Alaska Airlines Interline Agreements

Although Air Italy confirmed the Interline agreement and shared details of the partnership, Alaska Airlines has not officially confirmed that it is in the end. Change your codeshare flight online at or call Alaska Airlines Reservations at 1-800-ALASKAAIR (1-800-252-7522). Alaska Airlines is the latest airline to join the train to implement a policy of no longer „breaking” passengers` luggage when they were charged from January 15, 2013 from January 15, 2013 with a ticket on separate airline tickets. As we reported here on The Gate, US Airways and Delta Air Lines – as well as Hawaiian Airlines have implemented similar guidelines or have plans on this. As has been the case, some FlyerTalk members are disappointed, frustrated and dissatisfied with this policy – and it is inevitable that other airlines will follow. Meanwhile, some flyerTalk members have written to their elected representatives about the impact that the provisions of the U.S. Department of Transportation, adopted in August 2011 and which represent the source of this problem for some FlyerTalk members, have on airlines and their passengers. However, other FlyerTalk members believe that guidelines like this, announced by Alaska Airlines, are nothing more than a „cash grave” for airlines. This is the following provision – which is part of the U.S. Department of Transportation`s improvement in air passenger protection – which, according to some reports, is at the root of the airline`s interline baggage policies: I am a little confused. Suppose I fly from Tampa to Seoul via Atlanta. TPA at ATL is on Delta, ATL at ICN is on Korean Air. There is a ticket and an itinerary, as both sky are airlines and they were purchased at the same time as an itinerary.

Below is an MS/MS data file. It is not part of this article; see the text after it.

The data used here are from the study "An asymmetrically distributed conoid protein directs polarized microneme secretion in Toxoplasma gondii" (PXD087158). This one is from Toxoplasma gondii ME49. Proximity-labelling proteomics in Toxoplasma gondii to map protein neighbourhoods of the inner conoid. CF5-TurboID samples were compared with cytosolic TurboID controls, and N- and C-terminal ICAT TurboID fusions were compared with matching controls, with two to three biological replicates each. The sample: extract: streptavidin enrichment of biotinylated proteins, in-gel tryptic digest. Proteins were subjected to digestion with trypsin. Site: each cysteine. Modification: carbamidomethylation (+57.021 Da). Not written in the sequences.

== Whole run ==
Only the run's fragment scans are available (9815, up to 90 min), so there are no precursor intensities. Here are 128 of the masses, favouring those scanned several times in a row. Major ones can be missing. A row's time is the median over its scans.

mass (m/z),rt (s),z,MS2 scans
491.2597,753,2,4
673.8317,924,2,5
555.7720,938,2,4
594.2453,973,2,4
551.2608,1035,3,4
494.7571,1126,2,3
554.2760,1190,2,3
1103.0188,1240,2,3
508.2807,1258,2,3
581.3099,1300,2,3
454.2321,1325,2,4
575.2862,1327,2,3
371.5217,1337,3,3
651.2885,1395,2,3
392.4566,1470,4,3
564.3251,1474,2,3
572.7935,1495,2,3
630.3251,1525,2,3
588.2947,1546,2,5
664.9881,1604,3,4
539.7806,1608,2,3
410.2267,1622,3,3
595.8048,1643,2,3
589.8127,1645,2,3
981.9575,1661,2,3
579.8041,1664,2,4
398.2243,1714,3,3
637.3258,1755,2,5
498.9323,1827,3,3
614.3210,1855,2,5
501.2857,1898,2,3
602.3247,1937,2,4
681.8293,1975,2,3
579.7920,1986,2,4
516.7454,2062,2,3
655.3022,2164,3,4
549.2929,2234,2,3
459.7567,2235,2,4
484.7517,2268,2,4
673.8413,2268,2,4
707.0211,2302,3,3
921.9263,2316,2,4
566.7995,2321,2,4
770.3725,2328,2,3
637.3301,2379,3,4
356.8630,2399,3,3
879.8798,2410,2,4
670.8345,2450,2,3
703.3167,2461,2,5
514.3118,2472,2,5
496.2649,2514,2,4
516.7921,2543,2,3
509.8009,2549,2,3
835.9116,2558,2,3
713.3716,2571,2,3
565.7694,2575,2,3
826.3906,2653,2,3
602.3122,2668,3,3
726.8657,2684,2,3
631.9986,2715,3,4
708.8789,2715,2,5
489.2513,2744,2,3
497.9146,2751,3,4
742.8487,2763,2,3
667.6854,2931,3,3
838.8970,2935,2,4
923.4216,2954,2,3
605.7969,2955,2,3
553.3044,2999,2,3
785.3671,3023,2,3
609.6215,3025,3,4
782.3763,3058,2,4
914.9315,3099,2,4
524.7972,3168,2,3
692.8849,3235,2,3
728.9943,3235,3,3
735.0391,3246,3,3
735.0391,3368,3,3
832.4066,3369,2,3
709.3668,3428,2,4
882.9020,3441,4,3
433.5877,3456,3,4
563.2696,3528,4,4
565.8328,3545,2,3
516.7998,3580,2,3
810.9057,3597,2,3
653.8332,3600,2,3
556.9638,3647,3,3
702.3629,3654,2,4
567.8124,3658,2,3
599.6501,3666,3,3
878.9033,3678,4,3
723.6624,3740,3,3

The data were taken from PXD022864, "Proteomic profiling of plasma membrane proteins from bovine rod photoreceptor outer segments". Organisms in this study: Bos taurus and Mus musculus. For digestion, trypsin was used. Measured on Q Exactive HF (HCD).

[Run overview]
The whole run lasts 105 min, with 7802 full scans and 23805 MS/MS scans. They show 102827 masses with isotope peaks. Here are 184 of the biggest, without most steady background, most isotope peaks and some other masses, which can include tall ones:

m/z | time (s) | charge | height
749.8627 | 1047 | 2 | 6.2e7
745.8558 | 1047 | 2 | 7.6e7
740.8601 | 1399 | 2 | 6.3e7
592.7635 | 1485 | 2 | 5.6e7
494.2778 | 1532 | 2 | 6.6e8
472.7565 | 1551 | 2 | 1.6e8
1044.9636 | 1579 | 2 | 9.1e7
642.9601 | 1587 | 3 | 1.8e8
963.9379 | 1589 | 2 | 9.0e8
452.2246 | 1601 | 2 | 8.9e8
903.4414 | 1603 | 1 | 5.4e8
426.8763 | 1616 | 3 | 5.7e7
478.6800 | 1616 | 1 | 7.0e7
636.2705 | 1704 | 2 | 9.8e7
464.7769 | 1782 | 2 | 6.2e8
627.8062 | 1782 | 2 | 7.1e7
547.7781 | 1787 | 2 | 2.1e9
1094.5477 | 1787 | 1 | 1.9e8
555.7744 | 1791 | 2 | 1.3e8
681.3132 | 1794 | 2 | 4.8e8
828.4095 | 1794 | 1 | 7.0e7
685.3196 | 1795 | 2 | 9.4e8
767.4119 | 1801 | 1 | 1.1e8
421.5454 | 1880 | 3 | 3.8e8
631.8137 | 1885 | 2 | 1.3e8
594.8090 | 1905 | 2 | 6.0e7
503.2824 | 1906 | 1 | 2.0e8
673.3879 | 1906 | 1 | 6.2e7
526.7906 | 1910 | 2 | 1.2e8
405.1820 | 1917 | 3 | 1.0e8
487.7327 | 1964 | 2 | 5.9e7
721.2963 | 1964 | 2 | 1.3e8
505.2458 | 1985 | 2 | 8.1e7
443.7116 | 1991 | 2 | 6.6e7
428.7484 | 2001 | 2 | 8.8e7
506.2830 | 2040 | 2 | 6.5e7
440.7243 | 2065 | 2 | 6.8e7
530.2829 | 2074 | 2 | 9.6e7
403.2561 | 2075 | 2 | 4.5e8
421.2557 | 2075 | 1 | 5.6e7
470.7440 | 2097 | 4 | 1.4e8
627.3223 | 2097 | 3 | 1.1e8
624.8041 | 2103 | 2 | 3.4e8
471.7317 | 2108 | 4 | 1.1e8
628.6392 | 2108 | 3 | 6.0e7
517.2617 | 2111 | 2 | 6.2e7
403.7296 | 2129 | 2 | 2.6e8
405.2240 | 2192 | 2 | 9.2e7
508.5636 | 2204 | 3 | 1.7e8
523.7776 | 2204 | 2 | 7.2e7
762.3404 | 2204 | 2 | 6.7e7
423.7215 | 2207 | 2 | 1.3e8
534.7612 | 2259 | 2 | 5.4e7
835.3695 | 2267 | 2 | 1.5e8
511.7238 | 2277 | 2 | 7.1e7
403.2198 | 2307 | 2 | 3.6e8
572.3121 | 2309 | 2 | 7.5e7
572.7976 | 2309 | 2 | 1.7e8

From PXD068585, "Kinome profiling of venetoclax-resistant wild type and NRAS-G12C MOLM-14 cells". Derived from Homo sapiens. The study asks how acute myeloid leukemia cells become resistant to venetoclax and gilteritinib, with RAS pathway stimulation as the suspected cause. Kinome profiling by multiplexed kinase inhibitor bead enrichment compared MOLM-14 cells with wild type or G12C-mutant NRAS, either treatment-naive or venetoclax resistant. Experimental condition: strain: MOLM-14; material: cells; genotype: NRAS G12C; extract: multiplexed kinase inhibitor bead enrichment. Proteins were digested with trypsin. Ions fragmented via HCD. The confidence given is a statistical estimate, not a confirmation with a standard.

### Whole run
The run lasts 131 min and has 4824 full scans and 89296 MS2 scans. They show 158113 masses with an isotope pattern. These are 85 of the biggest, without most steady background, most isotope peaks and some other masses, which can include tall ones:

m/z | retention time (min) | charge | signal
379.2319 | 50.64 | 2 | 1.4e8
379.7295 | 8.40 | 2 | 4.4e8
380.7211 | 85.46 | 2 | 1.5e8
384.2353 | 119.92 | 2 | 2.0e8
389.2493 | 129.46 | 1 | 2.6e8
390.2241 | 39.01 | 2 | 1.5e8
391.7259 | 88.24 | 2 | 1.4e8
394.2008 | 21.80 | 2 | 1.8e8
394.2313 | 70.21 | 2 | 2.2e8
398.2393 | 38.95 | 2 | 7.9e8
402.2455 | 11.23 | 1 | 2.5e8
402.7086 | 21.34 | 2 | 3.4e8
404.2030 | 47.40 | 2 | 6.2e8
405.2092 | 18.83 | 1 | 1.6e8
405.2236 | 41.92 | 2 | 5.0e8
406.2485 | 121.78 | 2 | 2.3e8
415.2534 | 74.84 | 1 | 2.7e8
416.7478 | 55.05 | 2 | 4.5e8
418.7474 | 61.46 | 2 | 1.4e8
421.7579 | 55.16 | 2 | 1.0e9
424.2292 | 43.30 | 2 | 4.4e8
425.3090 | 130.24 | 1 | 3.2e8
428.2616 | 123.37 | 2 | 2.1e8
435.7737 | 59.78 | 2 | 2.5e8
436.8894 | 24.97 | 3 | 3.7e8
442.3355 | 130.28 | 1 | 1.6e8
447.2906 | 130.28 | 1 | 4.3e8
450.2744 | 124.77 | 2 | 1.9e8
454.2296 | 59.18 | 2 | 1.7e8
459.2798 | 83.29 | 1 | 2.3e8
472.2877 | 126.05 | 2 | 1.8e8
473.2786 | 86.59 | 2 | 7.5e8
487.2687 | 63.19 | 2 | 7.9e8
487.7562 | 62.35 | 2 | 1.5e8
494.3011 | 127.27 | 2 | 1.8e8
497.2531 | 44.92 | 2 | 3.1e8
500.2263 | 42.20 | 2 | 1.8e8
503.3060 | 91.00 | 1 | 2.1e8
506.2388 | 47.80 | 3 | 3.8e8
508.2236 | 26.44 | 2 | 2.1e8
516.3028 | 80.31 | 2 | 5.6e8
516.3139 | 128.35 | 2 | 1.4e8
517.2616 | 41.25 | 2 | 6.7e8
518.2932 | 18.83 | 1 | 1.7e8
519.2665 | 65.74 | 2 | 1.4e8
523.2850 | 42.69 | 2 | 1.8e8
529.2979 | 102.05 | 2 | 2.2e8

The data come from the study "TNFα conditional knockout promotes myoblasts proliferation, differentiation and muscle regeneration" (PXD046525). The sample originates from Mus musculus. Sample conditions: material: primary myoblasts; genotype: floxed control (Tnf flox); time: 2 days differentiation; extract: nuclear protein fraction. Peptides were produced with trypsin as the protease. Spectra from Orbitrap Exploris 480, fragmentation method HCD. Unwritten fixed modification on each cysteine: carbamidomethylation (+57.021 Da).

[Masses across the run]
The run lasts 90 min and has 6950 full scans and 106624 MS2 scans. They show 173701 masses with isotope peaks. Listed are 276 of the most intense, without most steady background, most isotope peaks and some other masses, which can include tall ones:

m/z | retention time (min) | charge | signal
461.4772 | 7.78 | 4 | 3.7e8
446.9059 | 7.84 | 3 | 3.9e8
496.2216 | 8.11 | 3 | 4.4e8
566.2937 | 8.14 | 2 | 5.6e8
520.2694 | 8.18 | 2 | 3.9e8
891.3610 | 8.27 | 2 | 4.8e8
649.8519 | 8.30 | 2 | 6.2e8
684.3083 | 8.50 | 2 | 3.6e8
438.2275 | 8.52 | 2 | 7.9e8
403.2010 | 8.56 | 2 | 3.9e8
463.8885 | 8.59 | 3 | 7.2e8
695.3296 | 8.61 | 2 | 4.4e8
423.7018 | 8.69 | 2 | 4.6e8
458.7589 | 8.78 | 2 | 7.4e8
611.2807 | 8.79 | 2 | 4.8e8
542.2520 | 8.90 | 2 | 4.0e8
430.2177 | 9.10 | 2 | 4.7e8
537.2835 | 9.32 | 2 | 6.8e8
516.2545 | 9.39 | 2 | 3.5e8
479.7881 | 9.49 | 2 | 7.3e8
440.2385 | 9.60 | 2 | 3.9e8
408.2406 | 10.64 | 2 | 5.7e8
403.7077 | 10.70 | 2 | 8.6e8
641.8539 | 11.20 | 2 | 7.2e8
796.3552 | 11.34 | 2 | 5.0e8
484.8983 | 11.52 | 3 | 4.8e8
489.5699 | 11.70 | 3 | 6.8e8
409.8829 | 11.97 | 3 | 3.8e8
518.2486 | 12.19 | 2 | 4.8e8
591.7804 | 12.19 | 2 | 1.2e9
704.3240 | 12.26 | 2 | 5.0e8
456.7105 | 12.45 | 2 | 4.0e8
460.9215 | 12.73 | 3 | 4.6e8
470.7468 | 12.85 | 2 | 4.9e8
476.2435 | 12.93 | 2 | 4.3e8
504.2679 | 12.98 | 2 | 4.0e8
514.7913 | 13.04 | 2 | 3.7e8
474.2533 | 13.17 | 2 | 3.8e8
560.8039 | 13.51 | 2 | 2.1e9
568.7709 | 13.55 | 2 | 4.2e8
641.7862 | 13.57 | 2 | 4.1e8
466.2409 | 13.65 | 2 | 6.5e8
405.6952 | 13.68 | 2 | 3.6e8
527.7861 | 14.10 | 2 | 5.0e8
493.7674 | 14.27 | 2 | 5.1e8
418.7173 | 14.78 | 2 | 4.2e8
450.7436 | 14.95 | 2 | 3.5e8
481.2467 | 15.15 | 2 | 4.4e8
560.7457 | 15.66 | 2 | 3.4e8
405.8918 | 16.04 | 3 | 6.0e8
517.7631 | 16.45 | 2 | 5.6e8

Does this mean I should claim my bag in Atlanta and check for the next step? We understand that you will sometimes have to book different parts of your trip on different airlines with separate tickets. If this happens, we cannot ensure that there is sufficient login time to transfer your luggage to your next flight. This leads to poorly connected pockets, which is not good for anyone. We will travel to Fairbanks, AK in June, and we will arrive in Seattle, WA with United Airlines and continue with Alaska Airlines to Fairbanks. Do the two airlines have an interline agreement or do we have to use our luggage and check it again? The reality is that airlines are doing their customers a favour by distributing luggage on separate tickets. They are not obliged to do so if they are booked separately, as it creates an increased responsibility for them if the bag is missing.